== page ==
I would be honoured to serve on the ISBA board.
- Maria de Iorio, University College London, firstname.lastname@example.org
I am currently a Reader in Statistics at University College London and my main research interests are in Biostatistics and Bioinformatics. I have collaborated on many interdisciplinary projects and I have promoted the use of Bayesian methods on different problems, having been involved in many statistical applications ranging from cancer studies to population genetics, genomics and metabolomics. During my career I have tried to combine applied work with theoretical research. This wide range of research has ensured that I maintain a balanced view of current statistical research methods and practical problems of interest to the wider scientific community.
It has been an honour to be nominated for the ISBA board. I have already served ISBA in the past: as a graduate student I was an Associate editor of the Student section of The ISBA Bulletin. If elected I will keep on promoting the use of the Bayesian paradigm among different sciences and try to also support Bayesian training. Bayesian statistics is becoming more and more known and I would like to support this.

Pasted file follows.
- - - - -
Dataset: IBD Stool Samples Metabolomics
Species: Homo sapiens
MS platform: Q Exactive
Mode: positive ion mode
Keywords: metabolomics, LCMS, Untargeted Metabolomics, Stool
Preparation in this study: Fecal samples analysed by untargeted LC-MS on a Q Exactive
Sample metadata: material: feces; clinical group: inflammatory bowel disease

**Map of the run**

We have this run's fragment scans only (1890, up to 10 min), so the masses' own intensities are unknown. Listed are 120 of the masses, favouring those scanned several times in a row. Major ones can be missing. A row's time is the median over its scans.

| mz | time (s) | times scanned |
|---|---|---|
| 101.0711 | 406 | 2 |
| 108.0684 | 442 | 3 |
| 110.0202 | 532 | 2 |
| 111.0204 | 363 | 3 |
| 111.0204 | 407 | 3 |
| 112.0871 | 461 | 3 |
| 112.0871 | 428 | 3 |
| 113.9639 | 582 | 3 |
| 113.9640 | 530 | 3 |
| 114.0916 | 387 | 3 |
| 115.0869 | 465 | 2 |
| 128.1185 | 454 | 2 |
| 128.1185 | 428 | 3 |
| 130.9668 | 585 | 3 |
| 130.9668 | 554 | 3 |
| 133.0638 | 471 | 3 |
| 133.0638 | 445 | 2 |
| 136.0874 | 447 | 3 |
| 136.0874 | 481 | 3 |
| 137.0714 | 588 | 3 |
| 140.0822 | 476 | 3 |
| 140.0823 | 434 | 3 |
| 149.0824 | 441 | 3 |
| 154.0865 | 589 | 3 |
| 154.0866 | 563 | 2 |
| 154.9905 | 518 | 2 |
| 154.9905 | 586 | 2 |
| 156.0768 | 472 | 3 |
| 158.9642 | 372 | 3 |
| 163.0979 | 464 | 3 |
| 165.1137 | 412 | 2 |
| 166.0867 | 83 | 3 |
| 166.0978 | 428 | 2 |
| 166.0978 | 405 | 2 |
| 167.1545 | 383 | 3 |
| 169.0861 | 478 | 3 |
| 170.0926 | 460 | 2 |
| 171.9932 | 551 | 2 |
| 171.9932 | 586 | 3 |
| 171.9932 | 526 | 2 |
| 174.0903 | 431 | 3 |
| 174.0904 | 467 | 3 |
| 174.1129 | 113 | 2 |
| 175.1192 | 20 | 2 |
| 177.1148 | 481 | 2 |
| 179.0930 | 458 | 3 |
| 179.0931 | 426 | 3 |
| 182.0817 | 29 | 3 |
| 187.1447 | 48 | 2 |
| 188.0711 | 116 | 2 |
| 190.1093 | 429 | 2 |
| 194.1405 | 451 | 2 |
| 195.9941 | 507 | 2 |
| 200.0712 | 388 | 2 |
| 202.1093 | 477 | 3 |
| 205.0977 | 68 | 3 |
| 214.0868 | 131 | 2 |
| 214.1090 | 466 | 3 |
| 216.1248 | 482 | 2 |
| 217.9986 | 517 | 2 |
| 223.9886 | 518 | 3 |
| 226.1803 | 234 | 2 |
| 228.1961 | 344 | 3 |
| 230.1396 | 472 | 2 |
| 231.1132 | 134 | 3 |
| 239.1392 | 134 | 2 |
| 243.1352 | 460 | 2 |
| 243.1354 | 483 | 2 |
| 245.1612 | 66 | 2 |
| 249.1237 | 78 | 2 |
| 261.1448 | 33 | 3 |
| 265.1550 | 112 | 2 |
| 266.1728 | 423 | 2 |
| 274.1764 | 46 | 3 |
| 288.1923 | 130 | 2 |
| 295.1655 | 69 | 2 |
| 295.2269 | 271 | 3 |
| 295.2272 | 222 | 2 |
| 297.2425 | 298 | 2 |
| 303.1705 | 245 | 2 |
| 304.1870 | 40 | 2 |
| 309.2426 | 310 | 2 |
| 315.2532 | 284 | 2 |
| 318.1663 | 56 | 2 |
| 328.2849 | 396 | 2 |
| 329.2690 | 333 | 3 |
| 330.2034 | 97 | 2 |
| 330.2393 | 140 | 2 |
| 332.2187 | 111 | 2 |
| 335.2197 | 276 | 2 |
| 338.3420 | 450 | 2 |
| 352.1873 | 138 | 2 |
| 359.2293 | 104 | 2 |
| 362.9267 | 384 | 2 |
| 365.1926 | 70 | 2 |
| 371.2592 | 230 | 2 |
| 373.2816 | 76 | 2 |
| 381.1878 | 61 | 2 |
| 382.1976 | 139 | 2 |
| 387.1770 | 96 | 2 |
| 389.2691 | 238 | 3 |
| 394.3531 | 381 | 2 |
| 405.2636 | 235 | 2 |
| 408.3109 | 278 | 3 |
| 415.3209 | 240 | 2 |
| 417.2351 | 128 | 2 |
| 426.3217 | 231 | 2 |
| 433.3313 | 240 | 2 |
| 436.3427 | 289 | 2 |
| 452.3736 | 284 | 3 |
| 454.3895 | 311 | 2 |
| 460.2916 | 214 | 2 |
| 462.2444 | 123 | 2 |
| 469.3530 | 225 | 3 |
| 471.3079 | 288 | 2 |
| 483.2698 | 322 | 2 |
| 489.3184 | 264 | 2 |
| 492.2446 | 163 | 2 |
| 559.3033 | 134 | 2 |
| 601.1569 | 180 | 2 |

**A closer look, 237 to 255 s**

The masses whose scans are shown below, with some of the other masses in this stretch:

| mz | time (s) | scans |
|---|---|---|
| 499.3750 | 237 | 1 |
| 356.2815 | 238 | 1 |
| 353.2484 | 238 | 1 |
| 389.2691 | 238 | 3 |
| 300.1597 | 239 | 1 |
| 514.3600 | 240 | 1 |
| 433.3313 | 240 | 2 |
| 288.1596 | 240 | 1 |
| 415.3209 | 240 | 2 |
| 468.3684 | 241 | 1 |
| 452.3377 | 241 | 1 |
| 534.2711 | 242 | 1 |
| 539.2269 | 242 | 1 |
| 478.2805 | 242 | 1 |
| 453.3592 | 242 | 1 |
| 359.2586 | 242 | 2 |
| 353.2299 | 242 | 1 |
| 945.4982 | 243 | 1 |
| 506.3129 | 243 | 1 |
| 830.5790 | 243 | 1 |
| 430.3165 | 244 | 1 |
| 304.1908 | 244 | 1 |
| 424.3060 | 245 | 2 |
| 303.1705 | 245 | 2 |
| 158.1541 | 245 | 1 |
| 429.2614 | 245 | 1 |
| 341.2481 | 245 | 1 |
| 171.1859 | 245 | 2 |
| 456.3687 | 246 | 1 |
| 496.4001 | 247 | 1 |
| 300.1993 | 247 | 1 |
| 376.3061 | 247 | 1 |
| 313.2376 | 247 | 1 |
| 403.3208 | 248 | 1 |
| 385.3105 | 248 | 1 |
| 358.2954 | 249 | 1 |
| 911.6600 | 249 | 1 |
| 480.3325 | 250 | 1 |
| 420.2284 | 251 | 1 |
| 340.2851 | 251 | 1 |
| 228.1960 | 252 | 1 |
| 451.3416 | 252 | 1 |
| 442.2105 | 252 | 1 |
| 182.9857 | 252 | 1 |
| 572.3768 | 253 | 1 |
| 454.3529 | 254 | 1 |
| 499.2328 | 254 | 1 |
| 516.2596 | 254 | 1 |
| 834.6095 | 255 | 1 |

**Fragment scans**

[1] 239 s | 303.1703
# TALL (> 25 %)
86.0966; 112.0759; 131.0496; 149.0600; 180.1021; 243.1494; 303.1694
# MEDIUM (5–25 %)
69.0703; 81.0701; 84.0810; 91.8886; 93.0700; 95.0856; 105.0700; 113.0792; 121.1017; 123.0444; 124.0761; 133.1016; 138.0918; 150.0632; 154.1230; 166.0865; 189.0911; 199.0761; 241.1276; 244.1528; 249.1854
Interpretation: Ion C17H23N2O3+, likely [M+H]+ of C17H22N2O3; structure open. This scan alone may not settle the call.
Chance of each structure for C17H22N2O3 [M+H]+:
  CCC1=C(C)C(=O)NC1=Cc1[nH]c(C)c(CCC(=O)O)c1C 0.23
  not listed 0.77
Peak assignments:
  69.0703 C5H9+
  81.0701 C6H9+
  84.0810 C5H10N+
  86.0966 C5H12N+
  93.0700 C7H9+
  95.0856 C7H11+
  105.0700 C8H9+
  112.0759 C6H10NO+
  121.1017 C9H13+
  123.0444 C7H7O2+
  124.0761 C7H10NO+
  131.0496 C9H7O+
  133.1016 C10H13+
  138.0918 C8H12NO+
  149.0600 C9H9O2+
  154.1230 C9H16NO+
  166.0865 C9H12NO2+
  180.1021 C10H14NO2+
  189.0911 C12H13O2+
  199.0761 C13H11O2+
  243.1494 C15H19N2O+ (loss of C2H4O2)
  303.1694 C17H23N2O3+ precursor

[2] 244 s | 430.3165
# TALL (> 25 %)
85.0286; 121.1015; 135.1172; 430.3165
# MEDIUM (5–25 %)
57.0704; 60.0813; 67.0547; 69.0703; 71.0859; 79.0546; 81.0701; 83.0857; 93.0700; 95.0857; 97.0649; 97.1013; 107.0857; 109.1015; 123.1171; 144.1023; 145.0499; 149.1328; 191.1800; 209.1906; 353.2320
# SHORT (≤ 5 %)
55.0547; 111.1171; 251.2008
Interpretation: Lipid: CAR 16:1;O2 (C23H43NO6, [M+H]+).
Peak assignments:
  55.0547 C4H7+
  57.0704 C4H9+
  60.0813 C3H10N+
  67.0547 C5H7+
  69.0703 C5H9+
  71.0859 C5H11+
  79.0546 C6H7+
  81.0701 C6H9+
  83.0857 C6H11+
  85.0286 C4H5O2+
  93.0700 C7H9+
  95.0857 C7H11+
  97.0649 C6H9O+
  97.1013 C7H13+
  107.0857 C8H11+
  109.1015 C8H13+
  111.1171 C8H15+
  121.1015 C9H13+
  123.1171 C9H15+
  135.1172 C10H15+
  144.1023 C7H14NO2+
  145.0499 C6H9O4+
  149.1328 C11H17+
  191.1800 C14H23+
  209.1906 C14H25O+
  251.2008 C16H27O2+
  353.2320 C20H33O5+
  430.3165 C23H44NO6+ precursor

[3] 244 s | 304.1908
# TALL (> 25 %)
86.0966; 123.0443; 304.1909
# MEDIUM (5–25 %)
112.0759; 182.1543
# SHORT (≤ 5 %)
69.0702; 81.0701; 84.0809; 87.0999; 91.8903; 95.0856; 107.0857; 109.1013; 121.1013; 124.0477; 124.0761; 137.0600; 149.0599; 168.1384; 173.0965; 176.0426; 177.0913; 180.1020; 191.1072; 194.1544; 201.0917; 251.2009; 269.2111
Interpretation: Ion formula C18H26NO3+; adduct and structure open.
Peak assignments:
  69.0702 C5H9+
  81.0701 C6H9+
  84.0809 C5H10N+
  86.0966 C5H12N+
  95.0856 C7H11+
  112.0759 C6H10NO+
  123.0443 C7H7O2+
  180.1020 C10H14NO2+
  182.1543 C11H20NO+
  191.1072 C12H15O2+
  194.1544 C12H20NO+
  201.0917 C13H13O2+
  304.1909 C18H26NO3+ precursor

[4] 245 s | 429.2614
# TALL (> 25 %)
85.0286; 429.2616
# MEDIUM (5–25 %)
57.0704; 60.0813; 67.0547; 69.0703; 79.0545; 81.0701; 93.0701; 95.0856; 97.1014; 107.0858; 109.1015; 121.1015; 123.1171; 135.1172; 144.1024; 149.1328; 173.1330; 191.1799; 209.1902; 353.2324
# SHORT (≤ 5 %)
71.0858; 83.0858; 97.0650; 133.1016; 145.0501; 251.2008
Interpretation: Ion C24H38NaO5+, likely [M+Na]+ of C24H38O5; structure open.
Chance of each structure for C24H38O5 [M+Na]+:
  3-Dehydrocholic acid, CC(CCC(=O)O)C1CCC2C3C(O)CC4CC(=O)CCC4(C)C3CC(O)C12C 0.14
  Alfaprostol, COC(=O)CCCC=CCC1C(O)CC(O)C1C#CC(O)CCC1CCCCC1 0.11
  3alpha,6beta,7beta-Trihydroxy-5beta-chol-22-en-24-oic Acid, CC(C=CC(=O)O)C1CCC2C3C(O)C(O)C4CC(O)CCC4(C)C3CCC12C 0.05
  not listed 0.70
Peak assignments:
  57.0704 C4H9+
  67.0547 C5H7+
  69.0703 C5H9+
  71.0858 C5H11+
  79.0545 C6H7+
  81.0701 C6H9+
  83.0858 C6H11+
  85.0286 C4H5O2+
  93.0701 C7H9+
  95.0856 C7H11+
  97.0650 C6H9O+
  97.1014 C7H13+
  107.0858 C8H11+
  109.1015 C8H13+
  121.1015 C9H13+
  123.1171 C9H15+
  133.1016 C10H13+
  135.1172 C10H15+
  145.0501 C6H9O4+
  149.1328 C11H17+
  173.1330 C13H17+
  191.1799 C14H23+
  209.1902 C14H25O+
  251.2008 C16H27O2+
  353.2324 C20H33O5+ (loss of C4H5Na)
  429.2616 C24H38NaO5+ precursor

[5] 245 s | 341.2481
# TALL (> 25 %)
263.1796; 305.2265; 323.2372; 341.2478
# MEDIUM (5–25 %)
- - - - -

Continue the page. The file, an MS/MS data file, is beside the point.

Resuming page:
- Kate Calder, Ohio State University, email@example.com
I am Associate Professor of Statistics at the Ohio State University. My research is primarily in the area of Bayesian spatial and spatio-temporal statistics. I work in a variety of areas of application in the environmental, social, and health sciences. I have had the privilege of serving ISBA over the past several years as the editor of the Applications Section of the ISBA Bulletin (2004-2007), as a member of ISBA nominating committee (2008), and as an associate editor of Bayesian Analysis (2009-present). In addition, I am currently an associate editor for three other journals (Annals of Applied Statistics, Biometrics, and Environmetrics) and actively participate in the ASA Sections on Bayesian Statistical Science and Environmental Statistics.
It is an honor to be nominated to be a member of the ISBA Board. If elected, one goal would be to pursue additional sources of funding to increase opportunities for students from across the world to participate in ISBA-sponsored conferences and workshops. In my opinion, such opportunities are essential to fostering the development of the next generation of Bayesian statisticians and securing the continued growth of the ISBA community.